1. Beaumaris Castle
Construction ordered by King Edward I during his campaign to conquer Wales, Beaumaris Castle is one of the country’s most important landmarks.
A wonderful architectural feat, Beaumaris Castle was built on the island of Anglesey.
Celebrated for its almost perfect near-symmetrical design, the castle is great place to explore during a visit to the country.
Defences installed in and around the castle include a moat, watchful towers and huge outer halls built with a number of holes specifically added for archers to make use of during sieges.
2. Caernarfon Castle
One of the most iconic fortresses on the planet, Caernarfon Castle is one of the great quintessential Welsh experiences.
Standing since the Middle Ages, Caernarfon Castle is a key part of an important UNESCO-listed World Heritage Site.
The castle is in fact of a major part of a vast complex all constructed around the same time including a Quay and huge city walls.
Despite over 700 years old, the castle is an extremely impressive Welsh icon that leaves a lasting impression.
3. Cardiff Bay
One of the most popular areas in the Welsh capital, the modernised Cardiff Bay is a fantastic place to unwind, relax and simply enjoy yourself whilst on holiday.
The famous old docklands have been revitalised in recent years with a number of restaurants popping up along the bay at Mermaid Quay with the Bay’s Norwegian Church providing an important link to the past.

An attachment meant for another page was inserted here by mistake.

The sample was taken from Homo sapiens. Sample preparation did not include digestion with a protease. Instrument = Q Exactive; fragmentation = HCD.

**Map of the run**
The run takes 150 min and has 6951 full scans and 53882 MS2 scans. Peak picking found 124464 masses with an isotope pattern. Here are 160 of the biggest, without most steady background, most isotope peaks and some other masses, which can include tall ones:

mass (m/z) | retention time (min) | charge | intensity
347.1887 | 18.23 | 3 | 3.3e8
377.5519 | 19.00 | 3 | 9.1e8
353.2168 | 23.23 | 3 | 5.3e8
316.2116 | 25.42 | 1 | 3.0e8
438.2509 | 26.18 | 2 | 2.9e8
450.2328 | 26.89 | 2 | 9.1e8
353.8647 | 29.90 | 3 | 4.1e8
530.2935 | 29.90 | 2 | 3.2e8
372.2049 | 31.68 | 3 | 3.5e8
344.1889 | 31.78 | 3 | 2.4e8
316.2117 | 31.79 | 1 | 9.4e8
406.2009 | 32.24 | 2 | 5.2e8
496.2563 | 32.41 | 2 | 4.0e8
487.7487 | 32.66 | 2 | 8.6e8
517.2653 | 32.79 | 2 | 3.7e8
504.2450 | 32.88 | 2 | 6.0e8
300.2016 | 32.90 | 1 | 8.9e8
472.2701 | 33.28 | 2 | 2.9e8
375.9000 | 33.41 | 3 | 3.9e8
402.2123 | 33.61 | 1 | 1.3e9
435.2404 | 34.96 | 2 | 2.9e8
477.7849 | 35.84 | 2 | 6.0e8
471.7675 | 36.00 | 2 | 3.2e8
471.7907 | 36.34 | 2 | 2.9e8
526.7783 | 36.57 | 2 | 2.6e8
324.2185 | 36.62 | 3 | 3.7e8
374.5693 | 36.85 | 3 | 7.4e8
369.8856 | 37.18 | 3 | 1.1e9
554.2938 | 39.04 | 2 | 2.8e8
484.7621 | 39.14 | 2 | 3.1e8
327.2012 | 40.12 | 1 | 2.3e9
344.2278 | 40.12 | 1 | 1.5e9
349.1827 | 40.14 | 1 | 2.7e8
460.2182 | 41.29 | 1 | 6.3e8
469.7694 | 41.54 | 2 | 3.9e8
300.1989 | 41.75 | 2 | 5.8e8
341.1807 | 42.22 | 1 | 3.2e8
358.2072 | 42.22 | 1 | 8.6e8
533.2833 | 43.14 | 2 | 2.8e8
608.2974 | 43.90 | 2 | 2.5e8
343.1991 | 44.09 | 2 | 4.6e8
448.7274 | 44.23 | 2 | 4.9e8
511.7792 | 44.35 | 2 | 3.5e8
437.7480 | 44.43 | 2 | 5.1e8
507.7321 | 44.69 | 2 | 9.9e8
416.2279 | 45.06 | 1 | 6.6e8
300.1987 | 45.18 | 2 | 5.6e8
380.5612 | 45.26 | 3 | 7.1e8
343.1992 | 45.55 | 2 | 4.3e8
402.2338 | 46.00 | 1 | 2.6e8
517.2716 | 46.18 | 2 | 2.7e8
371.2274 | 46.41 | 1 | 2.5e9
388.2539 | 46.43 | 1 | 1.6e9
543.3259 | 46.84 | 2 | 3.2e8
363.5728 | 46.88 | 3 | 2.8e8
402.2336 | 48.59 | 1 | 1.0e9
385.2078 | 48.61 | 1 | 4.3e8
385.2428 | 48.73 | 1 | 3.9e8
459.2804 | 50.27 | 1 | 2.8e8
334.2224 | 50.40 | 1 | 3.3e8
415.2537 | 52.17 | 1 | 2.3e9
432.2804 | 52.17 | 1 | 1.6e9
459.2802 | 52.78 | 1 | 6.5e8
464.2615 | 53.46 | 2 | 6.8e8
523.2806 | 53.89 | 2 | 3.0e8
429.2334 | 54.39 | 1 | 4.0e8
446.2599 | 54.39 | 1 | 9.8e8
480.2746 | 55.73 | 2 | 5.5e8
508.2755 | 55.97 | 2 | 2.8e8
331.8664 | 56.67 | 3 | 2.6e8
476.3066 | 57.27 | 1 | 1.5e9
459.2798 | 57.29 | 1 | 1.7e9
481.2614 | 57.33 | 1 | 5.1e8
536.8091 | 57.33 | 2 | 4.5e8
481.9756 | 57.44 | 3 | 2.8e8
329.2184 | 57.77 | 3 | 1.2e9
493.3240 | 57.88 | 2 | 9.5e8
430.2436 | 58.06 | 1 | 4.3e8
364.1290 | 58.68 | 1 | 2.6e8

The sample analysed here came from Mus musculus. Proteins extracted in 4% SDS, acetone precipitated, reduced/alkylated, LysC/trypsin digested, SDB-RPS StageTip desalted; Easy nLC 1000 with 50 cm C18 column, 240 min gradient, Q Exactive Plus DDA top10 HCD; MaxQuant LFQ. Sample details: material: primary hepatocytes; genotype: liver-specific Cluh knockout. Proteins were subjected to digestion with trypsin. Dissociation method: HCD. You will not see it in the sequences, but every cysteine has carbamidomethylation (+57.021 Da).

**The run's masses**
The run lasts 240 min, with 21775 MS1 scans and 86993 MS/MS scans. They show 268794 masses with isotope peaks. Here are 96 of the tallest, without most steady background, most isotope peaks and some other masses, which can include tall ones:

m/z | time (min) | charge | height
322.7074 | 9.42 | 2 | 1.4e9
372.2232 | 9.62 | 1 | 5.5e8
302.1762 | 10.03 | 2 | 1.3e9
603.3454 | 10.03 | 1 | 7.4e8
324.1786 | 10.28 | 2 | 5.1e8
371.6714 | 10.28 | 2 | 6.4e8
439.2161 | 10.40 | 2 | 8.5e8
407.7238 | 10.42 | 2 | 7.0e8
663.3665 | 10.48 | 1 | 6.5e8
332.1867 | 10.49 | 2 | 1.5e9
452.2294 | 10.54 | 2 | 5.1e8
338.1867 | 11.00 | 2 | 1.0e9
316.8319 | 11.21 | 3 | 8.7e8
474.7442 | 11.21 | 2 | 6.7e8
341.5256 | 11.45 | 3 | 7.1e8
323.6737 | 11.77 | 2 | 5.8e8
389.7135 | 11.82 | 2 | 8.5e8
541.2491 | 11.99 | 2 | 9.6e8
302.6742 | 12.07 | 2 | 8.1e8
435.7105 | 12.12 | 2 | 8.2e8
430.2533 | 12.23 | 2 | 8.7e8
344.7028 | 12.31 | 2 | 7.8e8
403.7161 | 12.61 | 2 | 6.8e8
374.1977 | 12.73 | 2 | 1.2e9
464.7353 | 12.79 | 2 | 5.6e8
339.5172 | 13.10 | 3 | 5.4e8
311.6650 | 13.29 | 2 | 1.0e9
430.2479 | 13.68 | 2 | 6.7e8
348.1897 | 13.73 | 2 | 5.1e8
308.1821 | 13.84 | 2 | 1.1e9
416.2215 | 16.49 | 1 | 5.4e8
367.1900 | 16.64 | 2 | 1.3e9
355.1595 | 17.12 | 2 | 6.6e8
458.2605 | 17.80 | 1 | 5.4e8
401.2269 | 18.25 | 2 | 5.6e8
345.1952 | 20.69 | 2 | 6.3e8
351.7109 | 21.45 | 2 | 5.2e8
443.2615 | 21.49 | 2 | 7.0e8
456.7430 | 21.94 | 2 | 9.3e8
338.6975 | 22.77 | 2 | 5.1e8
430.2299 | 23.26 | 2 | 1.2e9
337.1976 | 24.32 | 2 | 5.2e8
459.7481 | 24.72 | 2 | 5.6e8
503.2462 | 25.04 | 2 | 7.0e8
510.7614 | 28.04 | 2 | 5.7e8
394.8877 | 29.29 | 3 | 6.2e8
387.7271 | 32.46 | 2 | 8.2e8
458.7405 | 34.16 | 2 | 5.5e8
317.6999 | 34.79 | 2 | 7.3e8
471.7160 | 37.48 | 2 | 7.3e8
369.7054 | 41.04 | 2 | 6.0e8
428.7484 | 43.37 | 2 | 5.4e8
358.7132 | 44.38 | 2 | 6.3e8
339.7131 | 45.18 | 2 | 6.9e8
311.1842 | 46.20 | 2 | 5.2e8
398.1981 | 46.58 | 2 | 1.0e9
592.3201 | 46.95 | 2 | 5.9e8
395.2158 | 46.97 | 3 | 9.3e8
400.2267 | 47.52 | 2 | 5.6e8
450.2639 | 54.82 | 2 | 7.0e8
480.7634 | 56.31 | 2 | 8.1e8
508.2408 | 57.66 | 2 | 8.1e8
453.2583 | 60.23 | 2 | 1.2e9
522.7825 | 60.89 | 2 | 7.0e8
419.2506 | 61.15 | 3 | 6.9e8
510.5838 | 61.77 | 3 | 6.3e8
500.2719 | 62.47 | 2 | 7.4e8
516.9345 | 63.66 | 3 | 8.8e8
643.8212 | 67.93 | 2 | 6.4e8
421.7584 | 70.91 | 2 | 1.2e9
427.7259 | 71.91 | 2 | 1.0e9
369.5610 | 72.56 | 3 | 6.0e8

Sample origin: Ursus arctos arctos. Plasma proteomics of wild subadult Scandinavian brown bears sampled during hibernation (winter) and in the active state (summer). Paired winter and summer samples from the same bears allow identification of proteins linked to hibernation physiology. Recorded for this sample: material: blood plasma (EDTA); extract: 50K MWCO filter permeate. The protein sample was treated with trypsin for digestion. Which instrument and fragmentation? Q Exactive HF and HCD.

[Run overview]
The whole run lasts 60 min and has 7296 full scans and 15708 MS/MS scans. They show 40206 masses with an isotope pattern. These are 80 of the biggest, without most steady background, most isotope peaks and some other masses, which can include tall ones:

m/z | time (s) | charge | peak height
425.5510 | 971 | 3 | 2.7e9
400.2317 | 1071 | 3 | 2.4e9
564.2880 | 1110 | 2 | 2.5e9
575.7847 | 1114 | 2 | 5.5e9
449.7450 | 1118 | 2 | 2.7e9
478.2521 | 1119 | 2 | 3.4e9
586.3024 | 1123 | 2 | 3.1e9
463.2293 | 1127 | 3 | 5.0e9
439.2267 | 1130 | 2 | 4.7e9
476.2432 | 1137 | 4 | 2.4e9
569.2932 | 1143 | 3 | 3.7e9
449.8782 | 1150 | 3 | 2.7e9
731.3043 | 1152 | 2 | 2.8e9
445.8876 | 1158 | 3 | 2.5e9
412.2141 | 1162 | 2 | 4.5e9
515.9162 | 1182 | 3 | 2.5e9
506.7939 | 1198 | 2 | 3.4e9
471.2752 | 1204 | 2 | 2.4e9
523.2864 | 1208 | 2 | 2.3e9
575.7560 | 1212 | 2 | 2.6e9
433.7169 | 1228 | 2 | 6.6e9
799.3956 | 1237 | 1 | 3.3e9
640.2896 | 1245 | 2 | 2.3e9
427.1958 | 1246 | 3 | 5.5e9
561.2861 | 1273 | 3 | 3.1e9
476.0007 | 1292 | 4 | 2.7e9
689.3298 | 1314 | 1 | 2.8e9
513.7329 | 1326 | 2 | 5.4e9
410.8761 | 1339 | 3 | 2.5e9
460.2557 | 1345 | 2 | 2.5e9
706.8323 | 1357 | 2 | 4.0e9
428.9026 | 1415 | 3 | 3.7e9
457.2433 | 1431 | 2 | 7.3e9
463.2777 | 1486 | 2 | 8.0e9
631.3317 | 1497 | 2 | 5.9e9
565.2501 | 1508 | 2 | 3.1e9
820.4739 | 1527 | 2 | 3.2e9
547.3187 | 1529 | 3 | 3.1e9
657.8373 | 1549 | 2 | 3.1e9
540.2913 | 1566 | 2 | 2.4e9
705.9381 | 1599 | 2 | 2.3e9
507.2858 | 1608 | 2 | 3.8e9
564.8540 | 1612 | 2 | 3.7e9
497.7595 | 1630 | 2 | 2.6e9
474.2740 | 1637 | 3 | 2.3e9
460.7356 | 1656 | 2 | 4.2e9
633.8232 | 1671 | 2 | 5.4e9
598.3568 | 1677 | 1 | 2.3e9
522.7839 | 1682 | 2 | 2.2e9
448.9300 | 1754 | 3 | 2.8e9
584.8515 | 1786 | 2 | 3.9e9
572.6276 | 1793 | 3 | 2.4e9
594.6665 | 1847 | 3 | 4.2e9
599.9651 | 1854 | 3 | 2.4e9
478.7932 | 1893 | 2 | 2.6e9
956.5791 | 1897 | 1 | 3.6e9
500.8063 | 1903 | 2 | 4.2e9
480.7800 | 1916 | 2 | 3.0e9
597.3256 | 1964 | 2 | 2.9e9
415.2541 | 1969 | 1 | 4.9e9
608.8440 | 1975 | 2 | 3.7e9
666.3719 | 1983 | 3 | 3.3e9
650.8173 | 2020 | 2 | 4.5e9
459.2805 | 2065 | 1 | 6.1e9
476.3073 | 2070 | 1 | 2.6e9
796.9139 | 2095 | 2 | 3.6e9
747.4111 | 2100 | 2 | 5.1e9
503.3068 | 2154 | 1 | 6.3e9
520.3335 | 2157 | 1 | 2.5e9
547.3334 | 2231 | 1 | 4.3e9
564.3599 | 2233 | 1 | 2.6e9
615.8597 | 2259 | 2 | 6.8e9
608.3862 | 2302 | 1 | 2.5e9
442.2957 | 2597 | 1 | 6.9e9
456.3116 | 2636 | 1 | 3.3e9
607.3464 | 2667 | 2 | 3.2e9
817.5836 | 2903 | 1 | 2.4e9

A major tourist draw, stepping out onto Cardiff Bay Barrage where you can follow a convenient coastal path.
4. Cardiff Castle
The capital’s striking hilltop castle is one of the most photographed landmarks in the UK.
Part mansion, part castle, this major historical place of interest is a gateway to over 200 years of history.
The area has a long and notable past with the castle built on the site of a former Roman fort.
As it stands today, the castle shows off both Gothic and medieval characteristics that combine together to great effect.
Hours can be spent exploring the castle and accompanying grounds during which you can gain some fascinating insight into one of Wales’ most important historical buildings.
Home to an iconic pier that stretches out into the Irish Sea, the resort of Llandudno is the second base during this memorable grand tour.
Known for its stunning stretch of coastline, the resort is a fantastic and relaxing place to enjoy whilst away.
As well as the famous pier, places worth exploring during any free time include the natural hotspot Orme, home to its own tramway, and the town’s popular promenade.
Travelling underground, the Great Orme mines are a prehistoric wonder. Tours are available providing insight that guides visitors deep underground.
The extremely popular resort of Tenby really is a Welsh gem. Best known for its colourful buildings and lovely harbour, Tenby is a special included excursion during this exciting grand tour of the country.
Looking out across Bae Caerfyrddin, this popular resort is surrounded by beautiful beaches and historic buildings set on old and winding cobbled streets.
In and around town, notable places to look out for in the local include Castle Beach, Tenby North Beach and Tenby Castle.
Just off the coast, the archaeologically important St Catherine Island is a key picturesque landmark to admire during a stroll following the beautiful coastline.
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